“What we were doing has never been done before and sometimes you have great successes and sometimes you have little glitches.

“This was a dramatic glitch but a glitch none the less.

“I’m not actually discouraged or anything, we’re just going to get up and dust ourselves off and go at it again.

“This is just a misstep and we’re going to recalibrate and we’ll be back.”

The reflector is a key part of a dish prototype concept for the Square Kilometre Array (SKA), described as one of the largest and most ambitious scientific projects in history.

It is the third in a series of National Research Council designs.

When the SKA is eventually built in Africa and Australia, scientists hope it will provide information about the formation of galaxies, how dark energy is accelerating expansion of the universe and life on other planets.

According to Hovey there was consideration given to using a truck to transport the dish but the logistics favoured the aerial route.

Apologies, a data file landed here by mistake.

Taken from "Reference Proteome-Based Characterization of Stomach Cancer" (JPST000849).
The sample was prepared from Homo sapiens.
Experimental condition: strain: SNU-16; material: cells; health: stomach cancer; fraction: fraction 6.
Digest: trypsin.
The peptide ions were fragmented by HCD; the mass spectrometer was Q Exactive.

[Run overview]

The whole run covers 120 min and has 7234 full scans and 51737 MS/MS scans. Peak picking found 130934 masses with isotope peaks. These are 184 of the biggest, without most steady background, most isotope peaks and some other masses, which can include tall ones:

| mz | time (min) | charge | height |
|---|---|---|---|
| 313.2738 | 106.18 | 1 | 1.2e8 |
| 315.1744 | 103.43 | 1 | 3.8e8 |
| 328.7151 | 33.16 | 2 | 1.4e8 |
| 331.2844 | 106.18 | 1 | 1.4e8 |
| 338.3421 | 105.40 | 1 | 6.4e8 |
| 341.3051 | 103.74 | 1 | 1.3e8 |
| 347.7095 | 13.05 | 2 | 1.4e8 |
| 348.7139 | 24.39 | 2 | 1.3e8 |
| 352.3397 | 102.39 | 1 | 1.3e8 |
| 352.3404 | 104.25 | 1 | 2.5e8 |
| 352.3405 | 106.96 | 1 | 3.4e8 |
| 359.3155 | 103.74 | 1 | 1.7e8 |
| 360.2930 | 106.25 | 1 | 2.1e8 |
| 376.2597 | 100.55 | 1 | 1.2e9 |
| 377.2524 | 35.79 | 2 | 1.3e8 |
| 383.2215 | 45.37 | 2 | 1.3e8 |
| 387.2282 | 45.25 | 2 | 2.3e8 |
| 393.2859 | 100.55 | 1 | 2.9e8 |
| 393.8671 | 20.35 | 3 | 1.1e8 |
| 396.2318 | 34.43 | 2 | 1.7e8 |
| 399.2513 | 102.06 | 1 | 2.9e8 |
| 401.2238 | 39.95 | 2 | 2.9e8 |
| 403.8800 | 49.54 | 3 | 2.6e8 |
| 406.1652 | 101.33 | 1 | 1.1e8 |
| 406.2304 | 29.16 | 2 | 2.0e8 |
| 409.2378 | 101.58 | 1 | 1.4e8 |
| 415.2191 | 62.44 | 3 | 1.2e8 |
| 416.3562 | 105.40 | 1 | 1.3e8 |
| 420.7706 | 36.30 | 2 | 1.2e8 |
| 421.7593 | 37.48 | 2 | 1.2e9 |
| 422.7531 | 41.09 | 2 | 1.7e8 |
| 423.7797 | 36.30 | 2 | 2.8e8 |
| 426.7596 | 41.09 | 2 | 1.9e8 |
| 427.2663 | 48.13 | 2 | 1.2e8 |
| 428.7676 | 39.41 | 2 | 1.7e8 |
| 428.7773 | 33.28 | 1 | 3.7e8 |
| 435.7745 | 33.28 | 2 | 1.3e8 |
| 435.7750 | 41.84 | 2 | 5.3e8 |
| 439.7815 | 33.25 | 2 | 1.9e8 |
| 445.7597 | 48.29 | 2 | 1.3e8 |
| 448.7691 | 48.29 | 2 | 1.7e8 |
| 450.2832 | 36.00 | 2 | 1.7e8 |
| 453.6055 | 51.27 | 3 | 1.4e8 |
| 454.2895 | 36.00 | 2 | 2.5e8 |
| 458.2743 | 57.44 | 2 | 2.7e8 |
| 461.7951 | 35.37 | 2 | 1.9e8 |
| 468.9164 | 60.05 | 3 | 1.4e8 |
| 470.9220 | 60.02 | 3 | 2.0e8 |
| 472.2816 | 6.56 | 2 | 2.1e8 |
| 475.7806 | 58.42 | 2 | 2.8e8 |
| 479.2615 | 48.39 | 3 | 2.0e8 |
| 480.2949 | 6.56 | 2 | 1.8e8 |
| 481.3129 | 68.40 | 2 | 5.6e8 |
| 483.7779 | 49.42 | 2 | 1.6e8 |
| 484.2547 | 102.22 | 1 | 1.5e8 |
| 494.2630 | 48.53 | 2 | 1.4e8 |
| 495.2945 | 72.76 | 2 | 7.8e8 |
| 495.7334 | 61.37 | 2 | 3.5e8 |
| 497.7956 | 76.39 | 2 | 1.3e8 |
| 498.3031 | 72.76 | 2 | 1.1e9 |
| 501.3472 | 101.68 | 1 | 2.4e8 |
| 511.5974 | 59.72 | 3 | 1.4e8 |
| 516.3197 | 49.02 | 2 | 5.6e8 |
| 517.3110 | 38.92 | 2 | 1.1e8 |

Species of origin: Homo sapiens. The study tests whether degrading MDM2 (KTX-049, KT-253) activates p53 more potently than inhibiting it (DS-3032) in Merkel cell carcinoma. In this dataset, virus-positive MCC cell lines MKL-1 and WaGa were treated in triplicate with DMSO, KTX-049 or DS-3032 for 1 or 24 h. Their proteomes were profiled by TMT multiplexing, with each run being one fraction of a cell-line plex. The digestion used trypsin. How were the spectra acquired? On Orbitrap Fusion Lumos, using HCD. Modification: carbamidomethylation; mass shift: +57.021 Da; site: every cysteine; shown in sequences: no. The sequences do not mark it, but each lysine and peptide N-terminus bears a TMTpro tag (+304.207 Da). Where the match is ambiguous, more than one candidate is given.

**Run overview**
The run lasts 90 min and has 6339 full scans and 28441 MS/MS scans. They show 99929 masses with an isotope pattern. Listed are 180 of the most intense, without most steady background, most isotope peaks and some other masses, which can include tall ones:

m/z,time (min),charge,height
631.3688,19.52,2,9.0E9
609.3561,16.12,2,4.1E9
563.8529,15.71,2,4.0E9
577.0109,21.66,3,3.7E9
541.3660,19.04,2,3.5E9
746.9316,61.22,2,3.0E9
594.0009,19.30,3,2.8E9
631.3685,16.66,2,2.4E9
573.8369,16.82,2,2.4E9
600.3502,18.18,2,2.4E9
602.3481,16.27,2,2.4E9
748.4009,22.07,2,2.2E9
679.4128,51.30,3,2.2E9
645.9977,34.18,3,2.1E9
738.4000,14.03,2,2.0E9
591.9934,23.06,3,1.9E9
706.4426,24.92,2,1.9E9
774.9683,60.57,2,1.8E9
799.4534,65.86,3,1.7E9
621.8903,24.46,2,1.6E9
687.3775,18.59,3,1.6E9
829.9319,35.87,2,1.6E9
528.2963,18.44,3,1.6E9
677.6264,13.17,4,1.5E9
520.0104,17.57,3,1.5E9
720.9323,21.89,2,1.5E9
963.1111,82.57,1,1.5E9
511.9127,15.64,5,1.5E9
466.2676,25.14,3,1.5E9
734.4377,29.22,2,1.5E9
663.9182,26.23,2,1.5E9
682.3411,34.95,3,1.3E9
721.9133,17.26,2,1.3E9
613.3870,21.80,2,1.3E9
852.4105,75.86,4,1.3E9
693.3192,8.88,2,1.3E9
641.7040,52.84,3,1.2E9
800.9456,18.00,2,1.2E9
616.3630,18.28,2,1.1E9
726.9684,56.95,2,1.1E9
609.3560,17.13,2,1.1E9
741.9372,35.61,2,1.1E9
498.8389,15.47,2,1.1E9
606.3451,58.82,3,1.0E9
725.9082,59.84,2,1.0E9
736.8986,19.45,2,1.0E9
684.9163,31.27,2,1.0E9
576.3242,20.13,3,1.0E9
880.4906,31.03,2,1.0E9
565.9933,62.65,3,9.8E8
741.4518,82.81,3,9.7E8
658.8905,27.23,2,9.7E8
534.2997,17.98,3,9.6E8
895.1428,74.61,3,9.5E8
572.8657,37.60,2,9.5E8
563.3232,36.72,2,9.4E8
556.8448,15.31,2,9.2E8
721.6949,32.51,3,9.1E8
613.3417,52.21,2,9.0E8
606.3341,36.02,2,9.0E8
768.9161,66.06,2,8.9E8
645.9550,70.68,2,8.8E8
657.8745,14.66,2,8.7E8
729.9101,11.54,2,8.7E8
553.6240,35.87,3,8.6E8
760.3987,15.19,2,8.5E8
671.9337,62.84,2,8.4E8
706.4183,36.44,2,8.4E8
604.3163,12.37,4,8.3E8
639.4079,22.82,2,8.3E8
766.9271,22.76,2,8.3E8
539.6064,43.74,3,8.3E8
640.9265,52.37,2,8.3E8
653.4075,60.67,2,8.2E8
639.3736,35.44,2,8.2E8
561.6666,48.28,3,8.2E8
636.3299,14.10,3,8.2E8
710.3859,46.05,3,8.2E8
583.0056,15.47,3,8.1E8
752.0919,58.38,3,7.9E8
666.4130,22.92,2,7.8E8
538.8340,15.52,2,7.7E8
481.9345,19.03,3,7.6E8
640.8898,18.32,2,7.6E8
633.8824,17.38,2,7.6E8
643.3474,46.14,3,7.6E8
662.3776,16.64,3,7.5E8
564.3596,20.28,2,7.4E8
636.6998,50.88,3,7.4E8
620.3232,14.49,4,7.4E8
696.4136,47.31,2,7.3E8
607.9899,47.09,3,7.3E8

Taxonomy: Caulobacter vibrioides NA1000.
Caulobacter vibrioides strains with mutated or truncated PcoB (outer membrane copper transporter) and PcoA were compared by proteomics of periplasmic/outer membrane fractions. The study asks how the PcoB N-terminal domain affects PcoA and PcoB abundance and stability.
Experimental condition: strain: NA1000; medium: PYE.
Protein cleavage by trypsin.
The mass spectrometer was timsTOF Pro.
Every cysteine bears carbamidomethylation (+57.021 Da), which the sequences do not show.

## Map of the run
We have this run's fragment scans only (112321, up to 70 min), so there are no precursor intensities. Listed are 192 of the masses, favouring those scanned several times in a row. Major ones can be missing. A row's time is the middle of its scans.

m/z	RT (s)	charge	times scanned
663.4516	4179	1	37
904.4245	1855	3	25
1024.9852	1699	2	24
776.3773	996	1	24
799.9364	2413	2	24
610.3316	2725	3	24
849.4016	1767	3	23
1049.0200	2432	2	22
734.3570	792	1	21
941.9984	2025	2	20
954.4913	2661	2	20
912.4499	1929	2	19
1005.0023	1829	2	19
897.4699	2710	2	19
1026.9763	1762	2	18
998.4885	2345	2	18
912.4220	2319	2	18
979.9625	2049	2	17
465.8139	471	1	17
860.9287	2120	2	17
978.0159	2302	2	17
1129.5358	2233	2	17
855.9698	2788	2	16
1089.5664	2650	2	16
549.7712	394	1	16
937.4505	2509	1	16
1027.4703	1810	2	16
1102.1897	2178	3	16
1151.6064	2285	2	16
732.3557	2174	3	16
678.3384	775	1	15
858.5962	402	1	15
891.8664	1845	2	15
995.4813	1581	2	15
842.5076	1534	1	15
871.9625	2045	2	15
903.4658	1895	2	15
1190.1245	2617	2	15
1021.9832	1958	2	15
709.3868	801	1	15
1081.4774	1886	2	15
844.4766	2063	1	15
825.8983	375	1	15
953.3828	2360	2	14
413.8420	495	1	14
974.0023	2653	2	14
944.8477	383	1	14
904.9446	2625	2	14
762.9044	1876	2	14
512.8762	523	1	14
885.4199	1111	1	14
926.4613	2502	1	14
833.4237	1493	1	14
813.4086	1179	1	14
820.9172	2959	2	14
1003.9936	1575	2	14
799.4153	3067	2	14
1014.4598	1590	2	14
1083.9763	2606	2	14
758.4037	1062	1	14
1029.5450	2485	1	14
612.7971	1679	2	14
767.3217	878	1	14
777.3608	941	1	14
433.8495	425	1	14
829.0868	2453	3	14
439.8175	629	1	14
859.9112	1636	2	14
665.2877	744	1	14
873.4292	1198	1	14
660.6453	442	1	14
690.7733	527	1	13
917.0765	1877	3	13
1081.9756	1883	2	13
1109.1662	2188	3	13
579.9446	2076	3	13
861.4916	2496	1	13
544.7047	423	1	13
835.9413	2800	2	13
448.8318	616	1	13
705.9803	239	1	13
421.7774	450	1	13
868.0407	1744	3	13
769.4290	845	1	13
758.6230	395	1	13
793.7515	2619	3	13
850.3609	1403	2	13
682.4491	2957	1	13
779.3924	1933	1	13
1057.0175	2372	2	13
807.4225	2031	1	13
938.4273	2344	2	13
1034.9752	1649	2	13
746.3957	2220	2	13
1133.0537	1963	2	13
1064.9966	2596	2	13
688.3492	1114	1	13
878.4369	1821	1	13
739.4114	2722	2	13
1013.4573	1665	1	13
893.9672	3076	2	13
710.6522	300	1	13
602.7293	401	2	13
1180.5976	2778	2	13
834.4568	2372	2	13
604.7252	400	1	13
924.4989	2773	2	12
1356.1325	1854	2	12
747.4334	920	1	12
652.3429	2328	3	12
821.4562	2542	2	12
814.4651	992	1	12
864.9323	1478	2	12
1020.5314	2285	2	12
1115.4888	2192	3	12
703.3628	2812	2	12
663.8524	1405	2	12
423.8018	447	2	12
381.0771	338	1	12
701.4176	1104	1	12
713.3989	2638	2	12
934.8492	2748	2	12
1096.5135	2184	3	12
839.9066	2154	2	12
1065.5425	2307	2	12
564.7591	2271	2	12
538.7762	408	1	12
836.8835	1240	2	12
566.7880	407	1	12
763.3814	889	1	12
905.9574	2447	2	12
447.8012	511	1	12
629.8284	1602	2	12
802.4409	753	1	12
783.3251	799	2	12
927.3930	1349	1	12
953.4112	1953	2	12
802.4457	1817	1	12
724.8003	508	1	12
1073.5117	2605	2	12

“Aerodynamic properties are very difficult to simulate and calculate but now we’ll know what we have to do,” he said.

“We budget for, back-to-the-drawing-board and (in) four months we’ll be back here.

“This scenario was one of those freak chances.”

Although it will take only about four months to construct another reflector, Hovey is concerned about the delay.

“We are in a bit of a foot race with the other countries,” he said. “We were ahead but now we’re even or behind.”

China and South Africa are working on similar prototypes.

Someone else who was disappointed with the incident was DRAO director Sean Dougherty although he too was optimistic about the future of the project.